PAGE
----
Some argue that anyone with two eyes can see what sports have done for the Negro, and offer Willie Mays as exhibit A. Where would Willie be without baseball? Chopping cotton? Firing a smelter in Birmingham? Or take Bill Russell, player-coach of the Boston Celtics. He goes around making antiwhite remarks and collecting a six-figure check for taking part in a game. Without sports, the argument runs, he would be lucky to be working as a janitor in his home town of Oakland. Jim Brown is another one. He retires from pro football with a fortune in his sock and becomes an overnight success as a movie actor, all because of sports, and then founds an organization aimed at getting black men jobs, all the while talking out of the side of his mouth about the whites. Why, sports created Jim Brown, gave him a free education at Syracuse University, catapulted him to national fame as a star fullback for the Cleveland Browns.

That's the way the argument goes, and eventually it reaches the classic in case histories, a 6'8" 250-pound assistant professor of sociology who wears love beads and shades and a black beret and urges Negro athletes to boycott the Olympics, to rise up against various athletic departments of various colleges and to smite the white sports establishment with all their collective power. This fanatical superblack is Harry Edwards, out of East St. Louis, Ill., where he attended various jails as a youth before it was discovered that he could whirl a discus half a mile and San Jose State College offered him an athletic scholarship. Thus, one arrives at the ultimate irony—that Harry Edwards, the mouthpiece of the black athletic rebellion, himself was lifted out of the ghetto by the white sports establishment. Why, if it were not for sports Harry Edwards probably would be alongside his brother Donald, serving 25 years to life in the Iowa State Penitentiary for armed robbery, or following in the footsteps of his father, an alumnus of Pontiac State Penitentiary, or his mother, who once came home from a street brawl wearing 86 stitches.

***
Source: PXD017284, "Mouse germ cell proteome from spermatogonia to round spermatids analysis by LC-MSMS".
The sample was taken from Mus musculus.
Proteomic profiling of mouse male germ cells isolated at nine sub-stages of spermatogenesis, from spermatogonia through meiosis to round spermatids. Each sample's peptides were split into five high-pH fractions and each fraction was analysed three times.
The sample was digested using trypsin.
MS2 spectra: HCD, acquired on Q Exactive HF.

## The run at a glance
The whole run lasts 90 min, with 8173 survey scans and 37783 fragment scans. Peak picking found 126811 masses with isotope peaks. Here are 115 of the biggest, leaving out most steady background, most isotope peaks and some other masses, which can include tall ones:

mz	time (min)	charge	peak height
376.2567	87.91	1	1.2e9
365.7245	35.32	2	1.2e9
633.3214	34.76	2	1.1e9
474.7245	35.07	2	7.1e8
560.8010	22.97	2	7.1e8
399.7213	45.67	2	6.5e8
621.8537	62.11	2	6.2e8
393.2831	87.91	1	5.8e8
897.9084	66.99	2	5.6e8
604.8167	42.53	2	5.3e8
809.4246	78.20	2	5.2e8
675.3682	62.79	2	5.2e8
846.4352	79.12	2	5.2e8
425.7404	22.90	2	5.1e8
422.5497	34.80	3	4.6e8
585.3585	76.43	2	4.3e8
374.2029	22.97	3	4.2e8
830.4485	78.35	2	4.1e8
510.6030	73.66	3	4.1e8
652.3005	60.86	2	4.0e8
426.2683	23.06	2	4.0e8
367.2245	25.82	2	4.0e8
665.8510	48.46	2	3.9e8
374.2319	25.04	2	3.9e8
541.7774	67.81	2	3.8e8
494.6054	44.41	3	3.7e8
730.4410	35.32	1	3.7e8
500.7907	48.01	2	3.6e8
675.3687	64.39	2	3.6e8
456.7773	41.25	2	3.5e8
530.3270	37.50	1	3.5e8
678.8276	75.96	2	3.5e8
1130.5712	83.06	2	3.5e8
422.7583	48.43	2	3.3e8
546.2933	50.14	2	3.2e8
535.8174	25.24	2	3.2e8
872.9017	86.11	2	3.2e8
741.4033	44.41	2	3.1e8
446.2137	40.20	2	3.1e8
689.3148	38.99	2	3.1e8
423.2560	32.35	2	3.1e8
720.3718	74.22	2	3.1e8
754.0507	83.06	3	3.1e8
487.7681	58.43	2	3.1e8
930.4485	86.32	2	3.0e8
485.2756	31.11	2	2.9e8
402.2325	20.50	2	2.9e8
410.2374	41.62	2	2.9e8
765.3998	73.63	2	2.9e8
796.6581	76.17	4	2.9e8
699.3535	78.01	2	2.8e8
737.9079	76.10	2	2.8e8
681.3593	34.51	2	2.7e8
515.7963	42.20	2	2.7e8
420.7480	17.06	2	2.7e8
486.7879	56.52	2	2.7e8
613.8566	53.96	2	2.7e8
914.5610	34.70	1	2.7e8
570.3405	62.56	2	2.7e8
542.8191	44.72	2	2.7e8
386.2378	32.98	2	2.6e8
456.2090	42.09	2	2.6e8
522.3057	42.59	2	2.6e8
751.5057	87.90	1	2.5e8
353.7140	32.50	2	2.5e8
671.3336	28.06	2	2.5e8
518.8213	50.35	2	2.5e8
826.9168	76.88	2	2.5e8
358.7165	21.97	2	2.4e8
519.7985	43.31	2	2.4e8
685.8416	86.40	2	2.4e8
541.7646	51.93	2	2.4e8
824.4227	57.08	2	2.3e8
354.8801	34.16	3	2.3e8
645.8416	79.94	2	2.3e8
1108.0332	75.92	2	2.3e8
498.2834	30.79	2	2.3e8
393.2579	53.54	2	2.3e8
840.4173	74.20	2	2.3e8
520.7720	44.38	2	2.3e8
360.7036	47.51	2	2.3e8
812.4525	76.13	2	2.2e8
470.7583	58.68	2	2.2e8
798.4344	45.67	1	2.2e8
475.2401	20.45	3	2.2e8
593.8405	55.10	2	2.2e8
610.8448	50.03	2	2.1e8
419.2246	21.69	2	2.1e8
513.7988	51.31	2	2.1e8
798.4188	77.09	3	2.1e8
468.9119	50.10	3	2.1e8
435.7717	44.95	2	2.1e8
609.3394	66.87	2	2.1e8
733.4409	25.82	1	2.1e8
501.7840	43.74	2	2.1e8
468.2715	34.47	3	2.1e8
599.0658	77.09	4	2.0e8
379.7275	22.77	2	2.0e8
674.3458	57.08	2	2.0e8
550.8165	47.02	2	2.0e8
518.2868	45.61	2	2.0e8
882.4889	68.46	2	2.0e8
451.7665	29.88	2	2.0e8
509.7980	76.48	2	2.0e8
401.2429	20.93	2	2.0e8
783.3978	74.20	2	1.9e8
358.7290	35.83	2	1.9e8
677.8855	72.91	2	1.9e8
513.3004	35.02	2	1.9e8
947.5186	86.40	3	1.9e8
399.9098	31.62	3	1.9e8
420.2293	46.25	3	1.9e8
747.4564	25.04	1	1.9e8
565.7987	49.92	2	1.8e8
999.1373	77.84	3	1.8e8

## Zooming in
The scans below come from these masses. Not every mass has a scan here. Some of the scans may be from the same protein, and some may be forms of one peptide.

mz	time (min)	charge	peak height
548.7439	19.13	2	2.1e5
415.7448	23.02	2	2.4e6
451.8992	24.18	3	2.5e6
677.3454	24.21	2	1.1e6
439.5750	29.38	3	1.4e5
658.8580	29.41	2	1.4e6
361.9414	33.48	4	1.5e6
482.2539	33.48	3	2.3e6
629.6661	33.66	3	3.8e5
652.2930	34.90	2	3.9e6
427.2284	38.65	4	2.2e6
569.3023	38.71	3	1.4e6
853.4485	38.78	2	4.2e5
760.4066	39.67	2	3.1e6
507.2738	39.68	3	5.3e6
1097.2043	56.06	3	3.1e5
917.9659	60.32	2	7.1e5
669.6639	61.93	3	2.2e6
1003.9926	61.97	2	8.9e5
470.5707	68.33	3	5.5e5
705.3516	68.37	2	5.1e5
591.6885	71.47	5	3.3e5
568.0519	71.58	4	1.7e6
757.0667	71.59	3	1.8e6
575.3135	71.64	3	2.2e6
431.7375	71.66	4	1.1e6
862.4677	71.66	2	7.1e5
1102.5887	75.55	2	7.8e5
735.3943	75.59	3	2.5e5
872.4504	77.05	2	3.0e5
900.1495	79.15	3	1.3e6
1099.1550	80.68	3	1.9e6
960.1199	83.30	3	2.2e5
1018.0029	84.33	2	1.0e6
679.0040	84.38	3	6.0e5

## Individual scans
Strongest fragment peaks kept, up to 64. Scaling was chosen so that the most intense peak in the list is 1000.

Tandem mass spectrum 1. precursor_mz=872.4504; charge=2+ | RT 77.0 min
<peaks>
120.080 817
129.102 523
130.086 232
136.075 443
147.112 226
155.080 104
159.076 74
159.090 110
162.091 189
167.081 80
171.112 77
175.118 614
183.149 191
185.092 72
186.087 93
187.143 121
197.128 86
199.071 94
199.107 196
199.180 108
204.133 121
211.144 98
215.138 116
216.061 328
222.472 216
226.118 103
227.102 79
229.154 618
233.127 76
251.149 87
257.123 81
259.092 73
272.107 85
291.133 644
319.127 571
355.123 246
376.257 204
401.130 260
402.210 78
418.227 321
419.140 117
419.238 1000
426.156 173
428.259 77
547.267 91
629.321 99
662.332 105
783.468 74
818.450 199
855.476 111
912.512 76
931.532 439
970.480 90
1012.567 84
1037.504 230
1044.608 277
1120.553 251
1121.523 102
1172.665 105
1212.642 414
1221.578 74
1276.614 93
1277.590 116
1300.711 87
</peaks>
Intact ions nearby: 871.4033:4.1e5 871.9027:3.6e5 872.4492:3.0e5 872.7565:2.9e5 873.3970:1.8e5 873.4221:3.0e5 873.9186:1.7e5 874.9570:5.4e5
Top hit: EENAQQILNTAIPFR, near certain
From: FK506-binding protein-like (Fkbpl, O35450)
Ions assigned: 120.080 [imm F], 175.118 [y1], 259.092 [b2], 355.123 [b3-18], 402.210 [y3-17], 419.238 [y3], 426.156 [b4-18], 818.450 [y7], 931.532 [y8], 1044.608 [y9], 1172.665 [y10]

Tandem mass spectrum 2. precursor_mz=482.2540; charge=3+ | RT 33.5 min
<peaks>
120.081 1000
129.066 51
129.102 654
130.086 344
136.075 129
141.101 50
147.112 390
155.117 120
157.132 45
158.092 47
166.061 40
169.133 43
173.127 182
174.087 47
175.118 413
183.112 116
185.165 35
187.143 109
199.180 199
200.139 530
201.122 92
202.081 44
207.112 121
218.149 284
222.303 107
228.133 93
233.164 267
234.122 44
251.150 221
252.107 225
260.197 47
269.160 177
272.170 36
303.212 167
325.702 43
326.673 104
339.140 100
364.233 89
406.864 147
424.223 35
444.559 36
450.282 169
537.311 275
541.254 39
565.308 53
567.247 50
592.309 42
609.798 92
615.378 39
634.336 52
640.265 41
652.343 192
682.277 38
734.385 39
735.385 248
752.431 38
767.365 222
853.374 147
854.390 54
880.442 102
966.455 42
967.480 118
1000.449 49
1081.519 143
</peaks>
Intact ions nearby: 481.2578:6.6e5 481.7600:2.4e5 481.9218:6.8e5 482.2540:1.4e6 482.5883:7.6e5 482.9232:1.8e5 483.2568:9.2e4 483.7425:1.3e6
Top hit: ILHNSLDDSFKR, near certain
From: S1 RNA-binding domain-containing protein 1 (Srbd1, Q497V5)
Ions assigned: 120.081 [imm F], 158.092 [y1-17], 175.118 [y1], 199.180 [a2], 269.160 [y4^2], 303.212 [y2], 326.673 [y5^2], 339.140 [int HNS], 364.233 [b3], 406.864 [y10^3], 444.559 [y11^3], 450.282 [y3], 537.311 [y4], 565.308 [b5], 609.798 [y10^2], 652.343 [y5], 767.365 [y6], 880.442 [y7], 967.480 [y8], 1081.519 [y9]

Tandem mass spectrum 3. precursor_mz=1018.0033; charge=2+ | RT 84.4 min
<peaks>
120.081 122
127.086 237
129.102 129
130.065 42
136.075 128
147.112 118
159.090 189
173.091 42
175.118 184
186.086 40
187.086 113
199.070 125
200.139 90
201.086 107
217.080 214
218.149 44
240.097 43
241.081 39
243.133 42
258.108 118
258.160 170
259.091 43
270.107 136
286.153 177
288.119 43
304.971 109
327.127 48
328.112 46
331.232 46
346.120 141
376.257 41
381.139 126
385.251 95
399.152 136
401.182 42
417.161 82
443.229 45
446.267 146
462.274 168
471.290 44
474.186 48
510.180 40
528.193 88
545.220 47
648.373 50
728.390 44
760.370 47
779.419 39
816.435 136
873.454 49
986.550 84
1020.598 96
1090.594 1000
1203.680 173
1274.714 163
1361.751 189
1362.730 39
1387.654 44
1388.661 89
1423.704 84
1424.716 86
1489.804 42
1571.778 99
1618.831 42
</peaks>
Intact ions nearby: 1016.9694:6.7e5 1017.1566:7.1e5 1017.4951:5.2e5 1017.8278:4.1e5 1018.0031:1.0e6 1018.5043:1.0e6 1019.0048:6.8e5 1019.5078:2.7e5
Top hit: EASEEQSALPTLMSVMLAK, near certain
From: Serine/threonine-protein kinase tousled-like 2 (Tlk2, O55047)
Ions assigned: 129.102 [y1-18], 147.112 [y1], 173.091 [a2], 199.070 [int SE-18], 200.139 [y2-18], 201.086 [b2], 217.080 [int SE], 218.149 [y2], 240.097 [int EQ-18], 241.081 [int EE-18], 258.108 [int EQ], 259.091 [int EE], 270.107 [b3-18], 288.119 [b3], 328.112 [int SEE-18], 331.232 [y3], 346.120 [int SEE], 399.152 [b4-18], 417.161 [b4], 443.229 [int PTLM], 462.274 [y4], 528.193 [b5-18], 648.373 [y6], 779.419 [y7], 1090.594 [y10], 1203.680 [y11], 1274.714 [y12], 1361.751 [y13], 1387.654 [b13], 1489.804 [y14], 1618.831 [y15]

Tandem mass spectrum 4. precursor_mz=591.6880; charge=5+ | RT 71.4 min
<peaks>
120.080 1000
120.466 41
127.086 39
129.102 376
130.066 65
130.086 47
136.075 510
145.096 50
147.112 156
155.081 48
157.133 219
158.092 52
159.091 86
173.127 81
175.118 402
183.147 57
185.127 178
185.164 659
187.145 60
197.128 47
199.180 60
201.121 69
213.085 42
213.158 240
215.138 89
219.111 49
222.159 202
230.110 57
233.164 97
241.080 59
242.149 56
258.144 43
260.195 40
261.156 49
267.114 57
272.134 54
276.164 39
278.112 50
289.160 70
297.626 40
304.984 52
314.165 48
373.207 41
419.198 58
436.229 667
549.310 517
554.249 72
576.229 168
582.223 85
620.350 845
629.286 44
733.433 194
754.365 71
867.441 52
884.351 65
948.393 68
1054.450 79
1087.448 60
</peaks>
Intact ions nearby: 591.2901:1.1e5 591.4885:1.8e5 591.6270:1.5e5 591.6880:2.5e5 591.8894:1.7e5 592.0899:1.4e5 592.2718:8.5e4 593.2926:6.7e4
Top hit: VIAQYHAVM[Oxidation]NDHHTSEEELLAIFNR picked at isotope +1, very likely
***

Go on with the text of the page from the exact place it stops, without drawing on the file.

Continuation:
You can hear these arguments any night of the week in the saloon of your choice, even in the Negro saloon of your choice. The clich� that sports has been good to the Negro has been accepted by black and white, liberal and conservative, intellectual and red-neck. And the Negro athlete who has the nerve to suggest that all is not perfect is branded as ungrateful, a cur that bites the hand. "If only we could achieve in housing, in education, in economic opportunity, all the things we have achieved in sports," says a typically grateful Negro leader, "the race problem in the United States would disappear."

But Negro athletes do not agree. Almost to a man, they are dissatisfied, disgruntled and disillusioned.

Black collegiate athletes say they are dehumanized, exploited and discarded, and some even say they were happier back in the ghetto.